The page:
Arturo Sanchez-Azofeifa shortlisted for ASTech award for work in environmental monitoring

Sanchez-Azofeifa is one of three 2015 ASTech finalists from the Faculty of Science.

26 October 2015

Note: This story was originally published on the ASTech Foundation website.

Earth and Atmospheric Sciences professor Arturo Sanchez-Azofeifa has been shortlisted for an award in Outstanding Achievement In Environmental Technology And Innovation.When reflecting on what inspired him to further his interest in environmental technology, Sanchez-Azofeifa traces it back to the 1996 film Twister.

"I remember watching Twister many years ago and asking myself if the sensors they used in the movie were real," Sanchez-Azofeifa says. "The next day I went back to my office to see what was commercially available, and we realized that nothing like that really existed."

The film is a fictionalized version of a research project where a team of storm chasers attempt to learn more about a tornado by implanting an electronic sensor network into the centre of a storm to gather data. Sanchez-Azofeifa and his team at the University of Alberta work with a similar concept by leveraging a large network of ground-based sensors to learn more about the environment in real time.

"We went on to design the technology [from Twister], and when we did we found out there wasn't an appropriate platform to process that data," he says. "We had to develop the software to be able to handle the amount of information we produced."

The result is web-based platform called Enviro-Net, which is described as a bridge spanning the gap between environmental science needs and information technology tools. Enviro-Net gives professionals in a wide range of industries constant access to the information they need to complete their work.

Enviro-Net receives data directly from the network of ground-based sensors, with the possibility of widespread applications for a ground-based sensor network. As Sanchez-Azofeifa explains, individuals with any level of education can understand the content on Enviro-Net, whereas most research results are shared amongst experts. The main component of Enviro-Net's monitoring equipment is the Wireless Optical Phenology Station (ONESENSE®), which is a collection of low-powered sensors and data storage nodes that communicate back to a central location at the University of Alberta where Sanchez-Azofeifa and his colleagues can analyze the data. Through a partnership with the IBM Centre for Advanced Studies, the university leverages IBM's satellite network to gather data from the sensors.

Because of the mobility of satellites, the sensors can be placed anywhere in the world. The technology used to power Enviro-Net is quite sophisticated, and Sanchez-Azofeifa says it would be impossible to complete his work without the team of talented engineers and computing scientists at the University of Alberta. "With my work I'm more involved with applied science," Sanchez-Azofeifa explains. "The team I'm working with is made up of electrical engineers and computer scientists. They work with the computational side of everything, and my role as a leader is to be the force driving the developments."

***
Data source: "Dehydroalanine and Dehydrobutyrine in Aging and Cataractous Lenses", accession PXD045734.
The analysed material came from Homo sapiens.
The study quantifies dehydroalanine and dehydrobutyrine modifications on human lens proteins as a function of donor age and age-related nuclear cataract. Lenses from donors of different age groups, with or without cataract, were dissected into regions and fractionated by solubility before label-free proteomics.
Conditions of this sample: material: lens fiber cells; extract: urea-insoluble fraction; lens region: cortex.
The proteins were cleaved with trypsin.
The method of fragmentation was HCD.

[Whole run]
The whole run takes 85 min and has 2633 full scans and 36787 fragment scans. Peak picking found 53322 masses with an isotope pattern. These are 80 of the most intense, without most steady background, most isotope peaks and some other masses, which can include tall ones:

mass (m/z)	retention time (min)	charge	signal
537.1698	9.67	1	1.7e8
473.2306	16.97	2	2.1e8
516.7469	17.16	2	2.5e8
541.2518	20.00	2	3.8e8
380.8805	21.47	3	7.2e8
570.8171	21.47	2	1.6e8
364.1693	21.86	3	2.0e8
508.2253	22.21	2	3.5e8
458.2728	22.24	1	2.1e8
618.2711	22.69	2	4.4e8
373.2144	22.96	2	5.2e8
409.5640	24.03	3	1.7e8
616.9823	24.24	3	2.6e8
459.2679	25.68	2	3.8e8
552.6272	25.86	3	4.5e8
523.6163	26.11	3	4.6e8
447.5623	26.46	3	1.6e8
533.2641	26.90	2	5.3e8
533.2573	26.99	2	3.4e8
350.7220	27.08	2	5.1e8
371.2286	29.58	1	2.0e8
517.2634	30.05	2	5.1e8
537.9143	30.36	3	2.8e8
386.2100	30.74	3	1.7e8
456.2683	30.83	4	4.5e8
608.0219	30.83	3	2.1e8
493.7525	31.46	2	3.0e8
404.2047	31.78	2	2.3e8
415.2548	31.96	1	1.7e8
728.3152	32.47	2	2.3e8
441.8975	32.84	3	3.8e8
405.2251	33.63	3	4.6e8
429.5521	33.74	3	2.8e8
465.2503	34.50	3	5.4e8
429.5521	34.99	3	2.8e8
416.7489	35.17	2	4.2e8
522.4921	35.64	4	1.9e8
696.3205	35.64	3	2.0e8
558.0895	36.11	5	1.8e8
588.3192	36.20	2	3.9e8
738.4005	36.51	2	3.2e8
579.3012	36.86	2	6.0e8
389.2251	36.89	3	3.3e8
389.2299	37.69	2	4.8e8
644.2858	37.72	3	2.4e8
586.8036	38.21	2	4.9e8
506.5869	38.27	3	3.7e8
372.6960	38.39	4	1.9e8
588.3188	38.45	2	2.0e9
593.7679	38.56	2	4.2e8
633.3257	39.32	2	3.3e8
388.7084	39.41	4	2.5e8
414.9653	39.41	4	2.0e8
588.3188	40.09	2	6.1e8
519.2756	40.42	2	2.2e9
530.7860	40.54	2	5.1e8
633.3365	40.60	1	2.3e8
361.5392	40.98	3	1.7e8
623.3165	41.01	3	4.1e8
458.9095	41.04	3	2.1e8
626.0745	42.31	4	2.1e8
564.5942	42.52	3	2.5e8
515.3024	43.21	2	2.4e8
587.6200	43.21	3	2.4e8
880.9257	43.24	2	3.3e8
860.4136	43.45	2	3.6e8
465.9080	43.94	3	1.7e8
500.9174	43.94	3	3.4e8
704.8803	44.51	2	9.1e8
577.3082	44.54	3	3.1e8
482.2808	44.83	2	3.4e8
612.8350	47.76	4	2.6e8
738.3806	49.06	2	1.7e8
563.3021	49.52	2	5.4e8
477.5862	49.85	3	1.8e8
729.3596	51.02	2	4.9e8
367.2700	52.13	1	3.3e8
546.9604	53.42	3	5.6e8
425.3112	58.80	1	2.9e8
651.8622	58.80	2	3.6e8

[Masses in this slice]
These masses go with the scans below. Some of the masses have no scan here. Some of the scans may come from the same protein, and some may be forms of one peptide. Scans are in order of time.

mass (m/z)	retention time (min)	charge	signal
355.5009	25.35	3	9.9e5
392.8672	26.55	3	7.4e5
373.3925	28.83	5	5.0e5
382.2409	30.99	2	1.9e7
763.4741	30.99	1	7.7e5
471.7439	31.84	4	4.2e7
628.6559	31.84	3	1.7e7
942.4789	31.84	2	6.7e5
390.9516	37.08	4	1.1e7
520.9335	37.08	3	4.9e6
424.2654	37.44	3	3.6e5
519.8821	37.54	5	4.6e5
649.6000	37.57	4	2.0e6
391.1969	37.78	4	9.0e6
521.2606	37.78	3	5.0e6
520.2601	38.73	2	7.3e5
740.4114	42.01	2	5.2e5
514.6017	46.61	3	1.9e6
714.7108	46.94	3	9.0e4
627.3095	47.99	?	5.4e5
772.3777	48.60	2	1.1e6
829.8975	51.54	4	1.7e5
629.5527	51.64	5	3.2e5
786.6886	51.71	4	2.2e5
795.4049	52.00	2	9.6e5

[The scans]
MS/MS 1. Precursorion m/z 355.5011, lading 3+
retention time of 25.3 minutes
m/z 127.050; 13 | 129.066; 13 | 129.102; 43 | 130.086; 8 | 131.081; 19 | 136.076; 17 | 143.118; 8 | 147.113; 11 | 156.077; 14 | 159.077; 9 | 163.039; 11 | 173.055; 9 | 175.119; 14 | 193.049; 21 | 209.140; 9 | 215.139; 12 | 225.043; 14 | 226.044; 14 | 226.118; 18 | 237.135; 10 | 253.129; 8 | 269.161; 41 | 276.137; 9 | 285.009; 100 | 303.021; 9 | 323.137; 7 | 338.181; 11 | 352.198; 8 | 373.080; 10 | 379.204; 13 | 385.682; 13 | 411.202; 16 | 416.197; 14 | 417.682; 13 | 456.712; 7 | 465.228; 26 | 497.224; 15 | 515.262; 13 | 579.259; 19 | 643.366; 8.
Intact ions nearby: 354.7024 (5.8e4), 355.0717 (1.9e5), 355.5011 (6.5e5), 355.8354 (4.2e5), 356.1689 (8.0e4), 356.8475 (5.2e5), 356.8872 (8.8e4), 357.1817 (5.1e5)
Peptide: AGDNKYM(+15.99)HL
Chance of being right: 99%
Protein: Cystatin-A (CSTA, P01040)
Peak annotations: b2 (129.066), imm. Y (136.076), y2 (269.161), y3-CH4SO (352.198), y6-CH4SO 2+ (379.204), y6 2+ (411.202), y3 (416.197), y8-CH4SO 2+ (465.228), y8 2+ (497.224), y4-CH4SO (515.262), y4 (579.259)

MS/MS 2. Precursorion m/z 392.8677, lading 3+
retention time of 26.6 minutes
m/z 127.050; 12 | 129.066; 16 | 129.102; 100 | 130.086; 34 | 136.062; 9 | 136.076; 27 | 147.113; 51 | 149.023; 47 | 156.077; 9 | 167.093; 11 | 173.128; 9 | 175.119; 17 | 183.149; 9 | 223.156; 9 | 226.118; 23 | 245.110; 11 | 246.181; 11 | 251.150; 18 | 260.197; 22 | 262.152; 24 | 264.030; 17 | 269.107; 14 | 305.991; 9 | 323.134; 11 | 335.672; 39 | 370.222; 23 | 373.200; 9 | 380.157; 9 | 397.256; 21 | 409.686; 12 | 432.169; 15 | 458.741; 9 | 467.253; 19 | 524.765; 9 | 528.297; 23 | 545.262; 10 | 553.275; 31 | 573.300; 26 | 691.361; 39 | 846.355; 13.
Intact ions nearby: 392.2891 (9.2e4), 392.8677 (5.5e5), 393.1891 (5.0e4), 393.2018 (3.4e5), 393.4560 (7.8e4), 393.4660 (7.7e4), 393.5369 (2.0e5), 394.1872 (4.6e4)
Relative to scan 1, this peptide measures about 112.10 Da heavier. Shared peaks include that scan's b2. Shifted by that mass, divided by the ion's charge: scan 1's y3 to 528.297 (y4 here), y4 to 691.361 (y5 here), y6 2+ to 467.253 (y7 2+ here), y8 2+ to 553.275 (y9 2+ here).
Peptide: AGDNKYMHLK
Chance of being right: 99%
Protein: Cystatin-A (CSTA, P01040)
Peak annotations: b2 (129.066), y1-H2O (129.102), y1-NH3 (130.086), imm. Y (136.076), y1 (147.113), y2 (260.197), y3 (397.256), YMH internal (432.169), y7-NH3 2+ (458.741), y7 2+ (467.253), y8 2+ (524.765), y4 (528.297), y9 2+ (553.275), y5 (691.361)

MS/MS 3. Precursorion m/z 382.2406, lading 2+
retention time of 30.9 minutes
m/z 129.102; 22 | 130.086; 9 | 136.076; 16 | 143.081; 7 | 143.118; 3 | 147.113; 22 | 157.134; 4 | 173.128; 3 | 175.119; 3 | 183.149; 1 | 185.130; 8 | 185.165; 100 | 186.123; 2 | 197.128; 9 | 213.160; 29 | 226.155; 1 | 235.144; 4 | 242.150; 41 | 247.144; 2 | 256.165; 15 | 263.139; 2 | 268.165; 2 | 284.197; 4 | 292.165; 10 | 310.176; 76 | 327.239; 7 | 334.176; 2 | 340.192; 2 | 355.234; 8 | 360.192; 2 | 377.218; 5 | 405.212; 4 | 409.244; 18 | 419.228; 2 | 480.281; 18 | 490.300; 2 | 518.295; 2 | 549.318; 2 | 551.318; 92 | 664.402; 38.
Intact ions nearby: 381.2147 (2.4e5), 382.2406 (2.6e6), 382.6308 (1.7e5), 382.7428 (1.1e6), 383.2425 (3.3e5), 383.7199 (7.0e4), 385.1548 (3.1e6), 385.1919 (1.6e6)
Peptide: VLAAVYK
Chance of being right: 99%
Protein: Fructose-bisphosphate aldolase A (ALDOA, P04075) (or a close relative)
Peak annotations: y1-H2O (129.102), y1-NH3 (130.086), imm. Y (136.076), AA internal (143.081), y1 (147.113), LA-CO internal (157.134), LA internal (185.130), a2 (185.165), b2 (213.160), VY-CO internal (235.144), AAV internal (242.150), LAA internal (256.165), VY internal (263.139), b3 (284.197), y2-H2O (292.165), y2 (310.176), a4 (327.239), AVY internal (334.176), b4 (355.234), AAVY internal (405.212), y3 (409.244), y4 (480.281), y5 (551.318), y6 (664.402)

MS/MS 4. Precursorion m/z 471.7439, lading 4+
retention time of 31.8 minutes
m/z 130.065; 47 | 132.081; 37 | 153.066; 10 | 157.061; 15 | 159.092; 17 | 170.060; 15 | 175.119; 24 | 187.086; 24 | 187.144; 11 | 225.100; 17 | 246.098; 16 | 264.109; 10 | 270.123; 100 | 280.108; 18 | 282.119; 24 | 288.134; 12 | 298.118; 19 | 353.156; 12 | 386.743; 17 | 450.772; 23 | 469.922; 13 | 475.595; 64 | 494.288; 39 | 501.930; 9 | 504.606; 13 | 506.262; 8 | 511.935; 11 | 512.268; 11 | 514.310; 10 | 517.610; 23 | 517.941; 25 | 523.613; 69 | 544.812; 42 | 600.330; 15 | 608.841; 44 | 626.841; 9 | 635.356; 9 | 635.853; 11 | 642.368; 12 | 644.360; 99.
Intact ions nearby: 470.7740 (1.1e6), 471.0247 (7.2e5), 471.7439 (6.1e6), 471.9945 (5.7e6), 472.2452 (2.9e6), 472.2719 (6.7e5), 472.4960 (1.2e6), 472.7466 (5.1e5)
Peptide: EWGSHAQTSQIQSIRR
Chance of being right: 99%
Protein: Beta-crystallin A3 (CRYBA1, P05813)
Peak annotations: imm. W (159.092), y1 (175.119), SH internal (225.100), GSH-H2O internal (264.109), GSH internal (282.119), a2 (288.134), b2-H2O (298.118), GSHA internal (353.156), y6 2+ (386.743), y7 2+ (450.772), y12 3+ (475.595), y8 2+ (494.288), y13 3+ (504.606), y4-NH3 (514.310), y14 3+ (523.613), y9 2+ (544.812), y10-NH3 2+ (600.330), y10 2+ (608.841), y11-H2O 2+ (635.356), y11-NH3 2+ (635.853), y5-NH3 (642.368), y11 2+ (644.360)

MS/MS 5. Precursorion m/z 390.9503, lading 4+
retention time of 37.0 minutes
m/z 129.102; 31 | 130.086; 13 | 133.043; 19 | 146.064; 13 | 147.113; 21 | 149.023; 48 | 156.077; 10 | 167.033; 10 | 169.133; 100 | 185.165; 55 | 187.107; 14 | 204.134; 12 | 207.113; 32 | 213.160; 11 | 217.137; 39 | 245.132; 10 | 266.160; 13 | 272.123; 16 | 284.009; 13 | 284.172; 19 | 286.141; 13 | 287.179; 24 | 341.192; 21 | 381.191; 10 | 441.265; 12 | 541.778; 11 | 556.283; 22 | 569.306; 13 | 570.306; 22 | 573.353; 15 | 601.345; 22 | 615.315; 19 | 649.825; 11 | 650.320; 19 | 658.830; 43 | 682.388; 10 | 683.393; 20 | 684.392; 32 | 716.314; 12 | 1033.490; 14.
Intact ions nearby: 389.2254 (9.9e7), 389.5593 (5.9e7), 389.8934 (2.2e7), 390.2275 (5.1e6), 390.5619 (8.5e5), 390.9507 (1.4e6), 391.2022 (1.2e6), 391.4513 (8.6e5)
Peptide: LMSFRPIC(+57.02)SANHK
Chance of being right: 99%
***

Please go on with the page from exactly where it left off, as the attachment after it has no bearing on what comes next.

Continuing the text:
Because of the complexity of the tools that power Enviro-Net, Sanchez-Azofeifa encourages potential partners to experience the software through a hands-on demonstration. He says experience is important to understand how the product works, and he lets the tools speak for themselves. "I believe in showing the product, so we find demonstration works best in creating alliances," Sanchez-Azofeifa says. "What we're doing in Australia, for example, is creating a strategic alliance with the Australia National Wine Producers, and we have an initiative to set up a farmer with the technology. We can actually train them and bring the technology to Australia, and we train them by showing them how it works."

Sanchez-Azofeifa says partners around the world have already installed sensors, and he believes Enviro-Net will be able to help solve universal problems such as drought. Sanchez-Azofeifa believes Enviro-Net will continue to grow with time, as the more he demonstrates his product the more corporations start to notice his work.

"Our technology is being used right now in Australia, Singapore, England, Germany, Costa Rica, Panama, Brazil, Columbia and Mexico," Sanchez-Azofeifa explains. "This small project turned into a global project really quickly!"


Faculty of Science and the ASTechs

The Alberta Science and Technology Leadership (ASTech) Foundation is a not-for-profit organization founded through an industry initiative in 1989 to showcase the substantial achievements in science and technology in Alberta and to promote the importance of these activities to social and economic benefit. To date, 24 faculty members from the University of Alberta Faculty of Science have won awards.

In addition to Sanchez-Azofeifa's nomination for Outstanding Achievement in Environmental Technology And Innovation, other 2015 nominees from the Faculty of Science include Robert Wolkow for Outstanding Leadership in Alberta Technology and Todd Lowary for Outstanding Leadership in Alberta Science. The winners of the 2015 ASTechs will be announced Friday, November 6 at the awards ceremony in Calgary.